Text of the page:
Monday, February 18, 2008

OCTOBER by RoseMarie Navarra

I pull out of the Barnes and Noble parking lot on to Route 9 North — cars weaving in and out of lanes, people cutting me off, traffic lights every few yards. I’m trying to have a day without complaining — something I heard from the TV in the other room while I was putting on makeup in the bathroom this morning. Somebody had written a book about the incredible benefits derived when one stops complaining. They said to try it for one day and see what happens.

I get to the ramp to the bridge and of course I’m surrounded by people driving for the first time, people who find it impossible to exit one ramp and enter another without numerous sudden stops and starts; people who had someone else take their driving tests, people who apparently need medication, people who couldn’t pass an IQ test (obviously not required for a driving license)… people who make it necessary for me to give them looks of pure hatred while I curse their mothers, their sexual practices, their body parts. Would this be complaining, I wonder?

I begin to hate myself for these thoughts, but I’m fed up…and I guess I failed the stupid day without complaining thing. The heater in my car is broken; I have two bad tires and a splitting headache from the two espressos I had in Barnes & Noble, not to mention Jack, my late husband’s second cousin, who pretended not to see me in the Barnes & Noble CafĂ©. He wouldn’t want to have to express his sympathies for my loss – what would be in it for him? Who would there be to admire his charm and wit and marvel at his intellect? Okay, I have to admit I pretended not to see him too – I didn’t want to have to pretend he isn’t a pompous idiot and that his posing and preening doesn’t curdle my guts. I hate people who make me act like that.

So finally on the ramp that took twelve minutes to get on, I am about to cross the river to the other county – the one I have moved to now that Jerry is gone.… ( I can’t explain why.) It is late afternoon in early October and as I turn and enter the bridge – there they are – the mountains –glorious this fall. I think of our walks along the river, through woods and mountain trails—how we would walk and talk so quietly, not to disturb the day, not to tempt the fates. The beauty of the mountains takes away my breath, while at the same time I can’t bear to look at them. I don’t know why I have to live another October without you. Oh winter come…freeze me over.

BESSIE by Bob Brader

Bessie is the lady that lives with Memmy, my great grandmother. They are about the same age and I have known her since I was born. Memmy and Bessie lived right next door to each other; there is a small walkway between the two houses. Memmy slept on Bessie’s couch downstairs and Bessie slept upstairs. I would go over to their house before school, from kindergarten to fourth grade. I would get to Bessie’s house and knock on the door. As soon as Memmy would answer it, I would run upstairs to sleep with Bessie in her room. It was warm and comforting. I would get to sleep for another two hours until I had to go to school. Bessie was my angel. She would even put cream on my rear end if my father had woken me up with his belt that morning.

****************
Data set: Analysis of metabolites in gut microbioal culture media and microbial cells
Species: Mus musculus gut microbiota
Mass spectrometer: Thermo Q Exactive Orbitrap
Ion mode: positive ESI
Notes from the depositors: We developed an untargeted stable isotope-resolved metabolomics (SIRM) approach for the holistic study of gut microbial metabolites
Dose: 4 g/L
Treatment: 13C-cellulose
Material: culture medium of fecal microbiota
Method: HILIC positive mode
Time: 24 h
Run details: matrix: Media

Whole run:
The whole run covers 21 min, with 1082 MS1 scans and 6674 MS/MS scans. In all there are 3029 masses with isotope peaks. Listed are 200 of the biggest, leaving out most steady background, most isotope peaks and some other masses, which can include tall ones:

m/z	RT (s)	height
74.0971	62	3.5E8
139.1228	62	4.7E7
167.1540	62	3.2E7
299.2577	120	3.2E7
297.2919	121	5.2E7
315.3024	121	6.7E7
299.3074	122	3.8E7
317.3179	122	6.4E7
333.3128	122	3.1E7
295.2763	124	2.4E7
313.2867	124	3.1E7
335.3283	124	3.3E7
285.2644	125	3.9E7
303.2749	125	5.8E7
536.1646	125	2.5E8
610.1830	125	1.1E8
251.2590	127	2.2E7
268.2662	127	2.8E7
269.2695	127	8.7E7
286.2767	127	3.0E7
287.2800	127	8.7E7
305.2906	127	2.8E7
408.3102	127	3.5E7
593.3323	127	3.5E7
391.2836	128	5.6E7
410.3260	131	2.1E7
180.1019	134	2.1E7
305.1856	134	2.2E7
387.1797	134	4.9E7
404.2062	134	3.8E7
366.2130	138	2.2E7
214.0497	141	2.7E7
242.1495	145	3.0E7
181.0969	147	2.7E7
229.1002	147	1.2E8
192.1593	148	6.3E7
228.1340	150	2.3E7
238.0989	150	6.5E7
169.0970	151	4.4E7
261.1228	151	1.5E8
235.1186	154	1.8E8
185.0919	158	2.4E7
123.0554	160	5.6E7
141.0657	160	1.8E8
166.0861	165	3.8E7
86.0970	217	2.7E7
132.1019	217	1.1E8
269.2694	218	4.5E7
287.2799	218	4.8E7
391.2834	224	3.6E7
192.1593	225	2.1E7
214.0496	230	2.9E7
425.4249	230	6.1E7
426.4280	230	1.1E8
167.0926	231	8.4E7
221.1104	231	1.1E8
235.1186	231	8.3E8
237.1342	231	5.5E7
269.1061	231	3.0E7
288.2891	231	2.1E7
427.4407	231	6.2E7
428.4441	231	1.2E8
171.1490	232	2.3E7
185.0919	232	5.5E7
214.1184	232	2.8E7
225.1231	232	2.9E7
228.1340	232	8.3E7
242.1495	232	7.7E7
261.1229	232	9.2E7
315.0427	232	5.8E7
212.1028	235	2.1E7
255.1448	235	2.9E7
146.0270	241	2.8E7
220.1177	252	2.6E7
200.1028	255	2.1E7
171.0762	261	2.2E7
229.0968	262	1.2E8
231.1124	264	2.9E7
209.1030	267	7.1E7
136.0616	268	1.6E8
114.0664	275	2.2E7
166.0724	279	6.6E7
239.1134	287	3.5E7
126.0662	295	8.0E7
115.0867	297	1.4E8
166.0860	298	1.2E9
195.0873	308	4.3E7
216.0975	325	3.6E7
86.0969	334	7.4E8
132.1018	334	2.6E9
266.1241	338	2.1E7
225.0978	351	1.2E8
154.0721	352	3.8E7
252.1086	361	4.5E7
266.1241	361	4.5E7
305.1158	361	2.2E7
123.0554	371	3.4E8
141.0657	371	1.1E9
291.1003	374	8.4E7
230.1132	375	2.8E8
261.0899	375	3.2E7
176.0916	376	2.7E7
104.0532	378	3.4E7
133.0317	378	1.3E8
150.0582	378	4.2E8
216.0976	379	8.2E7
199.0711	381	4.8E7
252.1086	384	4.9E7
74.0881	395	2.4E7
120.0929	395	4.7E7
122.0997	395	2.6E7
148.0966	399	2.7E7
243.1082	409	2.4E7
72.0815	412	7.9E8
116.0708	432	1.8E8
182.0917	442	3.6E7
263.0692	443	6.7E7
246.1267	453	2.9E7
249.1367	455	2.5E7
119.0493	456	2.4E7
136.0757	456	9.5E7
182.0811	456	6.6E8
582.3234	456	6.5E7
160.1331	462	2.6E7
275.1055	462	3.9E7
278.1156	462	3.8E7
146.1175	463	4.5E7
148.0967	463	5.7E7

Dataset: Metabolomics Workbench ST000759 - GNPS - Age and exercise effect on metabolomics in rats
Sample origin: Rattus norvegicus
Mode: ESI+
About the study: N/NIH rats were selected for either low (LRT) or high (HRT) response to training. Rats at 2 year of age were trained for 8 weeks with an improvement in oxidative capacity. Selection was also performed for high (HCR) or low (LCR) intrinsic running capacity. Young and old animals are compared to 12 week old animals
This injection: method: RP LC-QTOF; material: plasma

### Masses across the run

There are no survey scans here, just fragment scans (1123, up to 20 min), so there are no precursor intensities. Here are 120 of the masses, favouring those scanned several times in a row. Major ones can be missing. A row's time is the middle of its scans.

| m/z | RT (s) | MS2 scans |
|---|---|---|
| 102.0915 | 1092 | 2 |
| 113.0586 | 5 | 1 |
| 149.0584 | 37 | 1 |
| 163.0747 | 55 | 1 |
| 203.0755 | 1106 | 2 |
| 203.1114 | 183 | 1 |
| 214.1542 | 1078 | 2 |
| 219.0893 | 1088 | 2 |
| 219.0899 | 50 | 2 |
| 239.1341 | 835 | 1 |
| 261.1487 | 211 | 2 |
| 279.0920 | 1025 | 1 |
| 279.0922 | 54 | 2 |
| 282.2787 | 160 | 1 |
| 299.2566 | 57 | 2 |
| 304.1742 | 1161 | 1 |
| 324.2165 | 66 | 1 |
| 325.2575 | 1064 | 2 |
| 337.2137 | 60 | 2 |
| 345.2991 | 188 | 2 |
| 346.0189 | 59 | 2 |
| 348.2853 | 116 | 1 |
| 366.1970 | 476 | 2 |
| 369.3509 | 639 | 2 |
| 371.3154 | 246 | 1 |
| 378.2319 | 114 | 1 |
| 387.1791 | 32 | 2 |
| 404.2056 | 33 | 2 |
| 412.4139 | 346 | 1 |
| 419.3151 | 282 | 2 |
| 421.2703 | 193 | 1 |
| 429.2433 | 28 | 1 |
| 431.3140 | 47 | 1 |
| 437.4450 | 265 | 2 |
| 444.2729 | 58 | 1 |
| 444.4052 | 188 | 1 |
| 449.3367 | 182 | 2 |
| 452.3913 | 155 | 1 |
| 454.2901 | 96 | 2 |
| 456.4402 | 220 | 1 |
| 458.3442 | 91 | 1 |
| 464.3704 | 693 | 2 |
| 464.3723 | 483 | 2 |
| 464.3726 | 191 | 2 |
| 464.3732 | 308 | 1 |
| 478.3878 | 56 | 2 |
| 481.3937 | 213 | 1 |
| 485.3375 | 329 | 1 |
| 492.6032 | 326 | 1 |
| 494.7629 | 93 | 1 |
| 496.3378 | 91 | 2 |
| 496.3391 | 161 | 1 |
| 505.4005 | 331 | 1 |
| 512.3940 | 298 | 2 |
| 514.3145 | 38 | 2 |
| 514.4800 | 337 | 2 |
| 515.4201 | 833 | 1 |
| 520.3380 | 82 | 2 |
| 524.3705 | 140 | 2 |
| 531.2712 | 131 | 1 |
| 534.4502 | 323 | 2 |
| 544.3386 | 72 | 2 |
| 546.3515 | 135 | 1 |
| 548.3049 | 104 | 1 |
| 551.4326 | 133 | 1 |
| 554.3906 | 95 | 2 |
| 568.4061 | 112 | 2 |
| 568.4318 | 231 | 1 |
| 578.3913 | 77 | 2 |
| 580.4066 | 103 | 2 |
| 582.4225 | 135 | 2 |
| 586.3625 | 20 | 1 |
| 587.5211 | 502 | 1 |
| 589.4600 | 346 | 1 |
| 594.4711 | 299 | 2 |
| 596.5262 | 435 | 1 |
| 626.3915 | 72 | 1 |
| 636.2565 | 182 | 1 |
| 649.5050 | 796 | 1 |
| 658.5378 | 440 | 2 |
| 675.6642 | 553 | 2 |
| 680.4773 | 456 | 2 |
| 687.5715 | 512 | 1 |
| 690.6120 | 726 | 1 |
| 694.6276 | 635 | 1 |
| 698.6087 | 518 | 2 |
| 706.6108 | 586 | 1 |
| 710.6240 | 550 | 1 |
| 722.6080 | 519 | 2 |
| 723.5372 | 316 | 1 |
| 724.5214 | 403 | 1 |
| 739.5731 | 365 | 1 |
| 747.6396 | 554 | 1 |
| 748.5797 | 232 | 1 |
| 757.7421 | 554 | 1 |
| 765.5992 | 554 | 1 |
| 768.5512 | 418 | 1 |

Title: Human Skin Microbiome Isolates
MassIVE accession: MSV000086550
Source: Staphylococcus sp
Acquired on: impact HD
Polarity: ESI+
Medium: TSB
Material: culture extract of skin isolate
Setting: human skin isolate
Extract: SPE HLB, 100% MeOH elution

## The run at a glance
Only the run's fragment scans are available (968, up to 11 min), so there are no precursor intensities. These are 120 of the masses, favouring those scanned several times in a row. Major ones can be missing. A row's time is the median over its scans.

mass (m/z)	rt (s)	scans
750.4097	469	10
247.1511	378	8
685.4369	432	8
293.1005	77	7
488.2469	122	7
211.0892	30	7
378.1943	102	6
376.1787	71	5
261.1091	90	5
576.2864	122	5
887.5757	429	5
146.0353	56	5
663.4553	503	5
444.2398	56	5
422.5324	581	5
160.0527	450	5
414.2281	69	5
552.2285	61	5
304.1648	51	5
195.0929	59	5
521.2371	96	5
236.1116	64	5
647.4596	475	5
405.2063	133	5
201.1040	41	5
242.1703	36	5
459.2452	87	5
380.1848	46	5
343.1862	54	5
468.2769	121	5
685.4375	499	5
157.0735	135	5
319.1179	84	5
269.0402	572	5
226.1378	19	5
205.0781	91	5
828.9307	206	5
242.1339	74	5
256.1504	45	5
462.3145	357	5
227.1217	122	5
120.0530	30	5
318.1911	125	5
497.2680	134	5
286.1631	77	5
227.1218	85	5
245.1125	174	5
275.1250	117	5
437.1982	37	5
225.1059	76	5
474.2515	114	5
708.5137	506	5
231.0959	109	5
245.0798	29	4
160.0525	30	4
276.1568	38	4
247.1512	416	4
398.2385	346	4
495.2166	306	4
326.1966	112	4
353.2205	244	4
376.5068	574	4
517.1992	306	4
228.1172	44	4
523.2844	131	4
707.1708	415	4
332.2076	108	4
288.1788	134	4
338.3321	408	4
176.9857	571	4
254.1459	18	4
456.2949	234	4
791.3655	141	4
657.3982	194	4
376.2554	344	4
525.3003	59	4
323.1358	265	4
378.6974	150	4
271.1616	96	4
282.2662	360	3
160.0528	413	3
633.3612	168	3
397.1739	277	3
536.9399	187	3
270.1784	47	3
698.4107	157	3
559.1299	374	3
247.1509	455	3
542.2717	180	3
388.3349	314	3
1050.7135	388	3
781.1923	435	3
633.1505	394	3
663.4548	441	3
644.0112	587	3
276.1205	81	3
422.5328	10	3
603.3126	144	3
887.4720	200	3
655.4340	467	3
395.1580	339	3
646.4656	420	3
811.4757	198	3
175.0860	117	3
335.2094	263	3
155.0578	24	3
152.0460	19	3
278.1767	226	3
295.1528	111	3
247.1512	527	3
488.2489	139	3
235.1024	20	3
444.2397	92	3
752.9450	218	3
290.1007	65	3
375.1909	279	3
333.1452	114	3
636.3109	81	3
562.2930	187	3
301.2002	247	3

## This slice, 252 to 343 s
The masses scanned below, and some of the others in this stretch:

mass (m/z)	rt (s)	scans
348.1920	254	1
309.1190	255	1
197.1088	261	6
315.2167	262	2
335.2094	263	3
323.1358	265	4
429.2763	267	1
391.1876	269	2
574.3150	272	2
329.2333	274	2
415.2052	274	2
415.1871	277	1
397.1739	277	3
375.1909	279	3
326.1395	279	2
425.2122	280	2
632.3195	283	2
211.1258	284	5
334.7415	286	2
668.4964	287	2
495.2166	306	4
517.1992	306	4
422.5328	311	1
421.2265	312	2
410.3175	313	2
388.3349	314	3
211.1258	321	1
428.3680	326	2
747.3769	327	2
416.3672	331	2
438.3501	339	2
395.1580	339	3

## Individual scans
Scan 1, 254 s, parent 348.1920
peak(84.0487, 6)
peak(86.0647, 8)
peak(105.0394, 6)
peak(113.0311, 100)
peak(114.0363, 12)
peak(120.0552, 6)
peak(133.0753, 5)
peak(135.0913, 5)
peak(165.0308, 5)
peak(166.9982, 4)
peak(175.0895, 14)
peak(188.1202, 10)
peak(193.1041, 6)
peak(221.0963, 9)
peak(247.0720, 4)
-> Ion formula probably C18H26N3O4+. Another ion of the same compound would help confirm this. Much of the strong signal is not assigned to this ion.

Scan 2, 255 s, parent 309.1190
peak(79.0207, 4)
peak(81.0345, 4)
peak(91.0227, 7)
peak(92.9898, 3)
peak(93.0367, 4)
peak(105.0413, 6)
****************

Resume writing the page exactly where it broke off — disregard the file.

One day I was jumping on the couch, a favorite pastime of mine at that age, to the total dismay of Bessie.

“Will you please stop jumping?”



“Where’s my puzzle?”

“It’s next door, your cousin Tracey was playing with it.”

“I want my puzzle.”

“It’s icy out there, I’m not going to get it.”

I stopped jumping.
“Fine, I just have to get my boots on.”

I turned on the TV and started watching “Underdog”. After the show Bessie still had not returned from next door. I looked out the door window and could see Bessie lying on the walkway; my puzzle was thrown all over the place, why was Bessie sleeping? Then I saw her rise and a streak of fear ran through my body, the white frost hair on the back of her head had now turned red, droplets of blood on her face, her arm has blood on it.

What happened to Bessie and why does she scare me? I was petrified that she was coming to get me to hurt me just like my dad does, she doesn’t love me anymore. I locked the door and hid behind the couch, I didn’t want her to find me. She must have had a key in her pocket because she got in the door. I held my breath behind the couch. I didn’t make a sound. Bessie went upstairs, and I ran out of the house as fast as I could. I went over to a friend’s place and waited.

When I came back, Memmy had come home and Bessie had been taken to the doctor. I went upstairs to Bessie’s room and saw the blood on her pillow and all of the fear came back. From that day on, I was scared to be with Bessie, even scared to be around her at times. I have no idea why this scared me so much or why I was so paralyzed by it, but I will always feel the guilt of my inaction.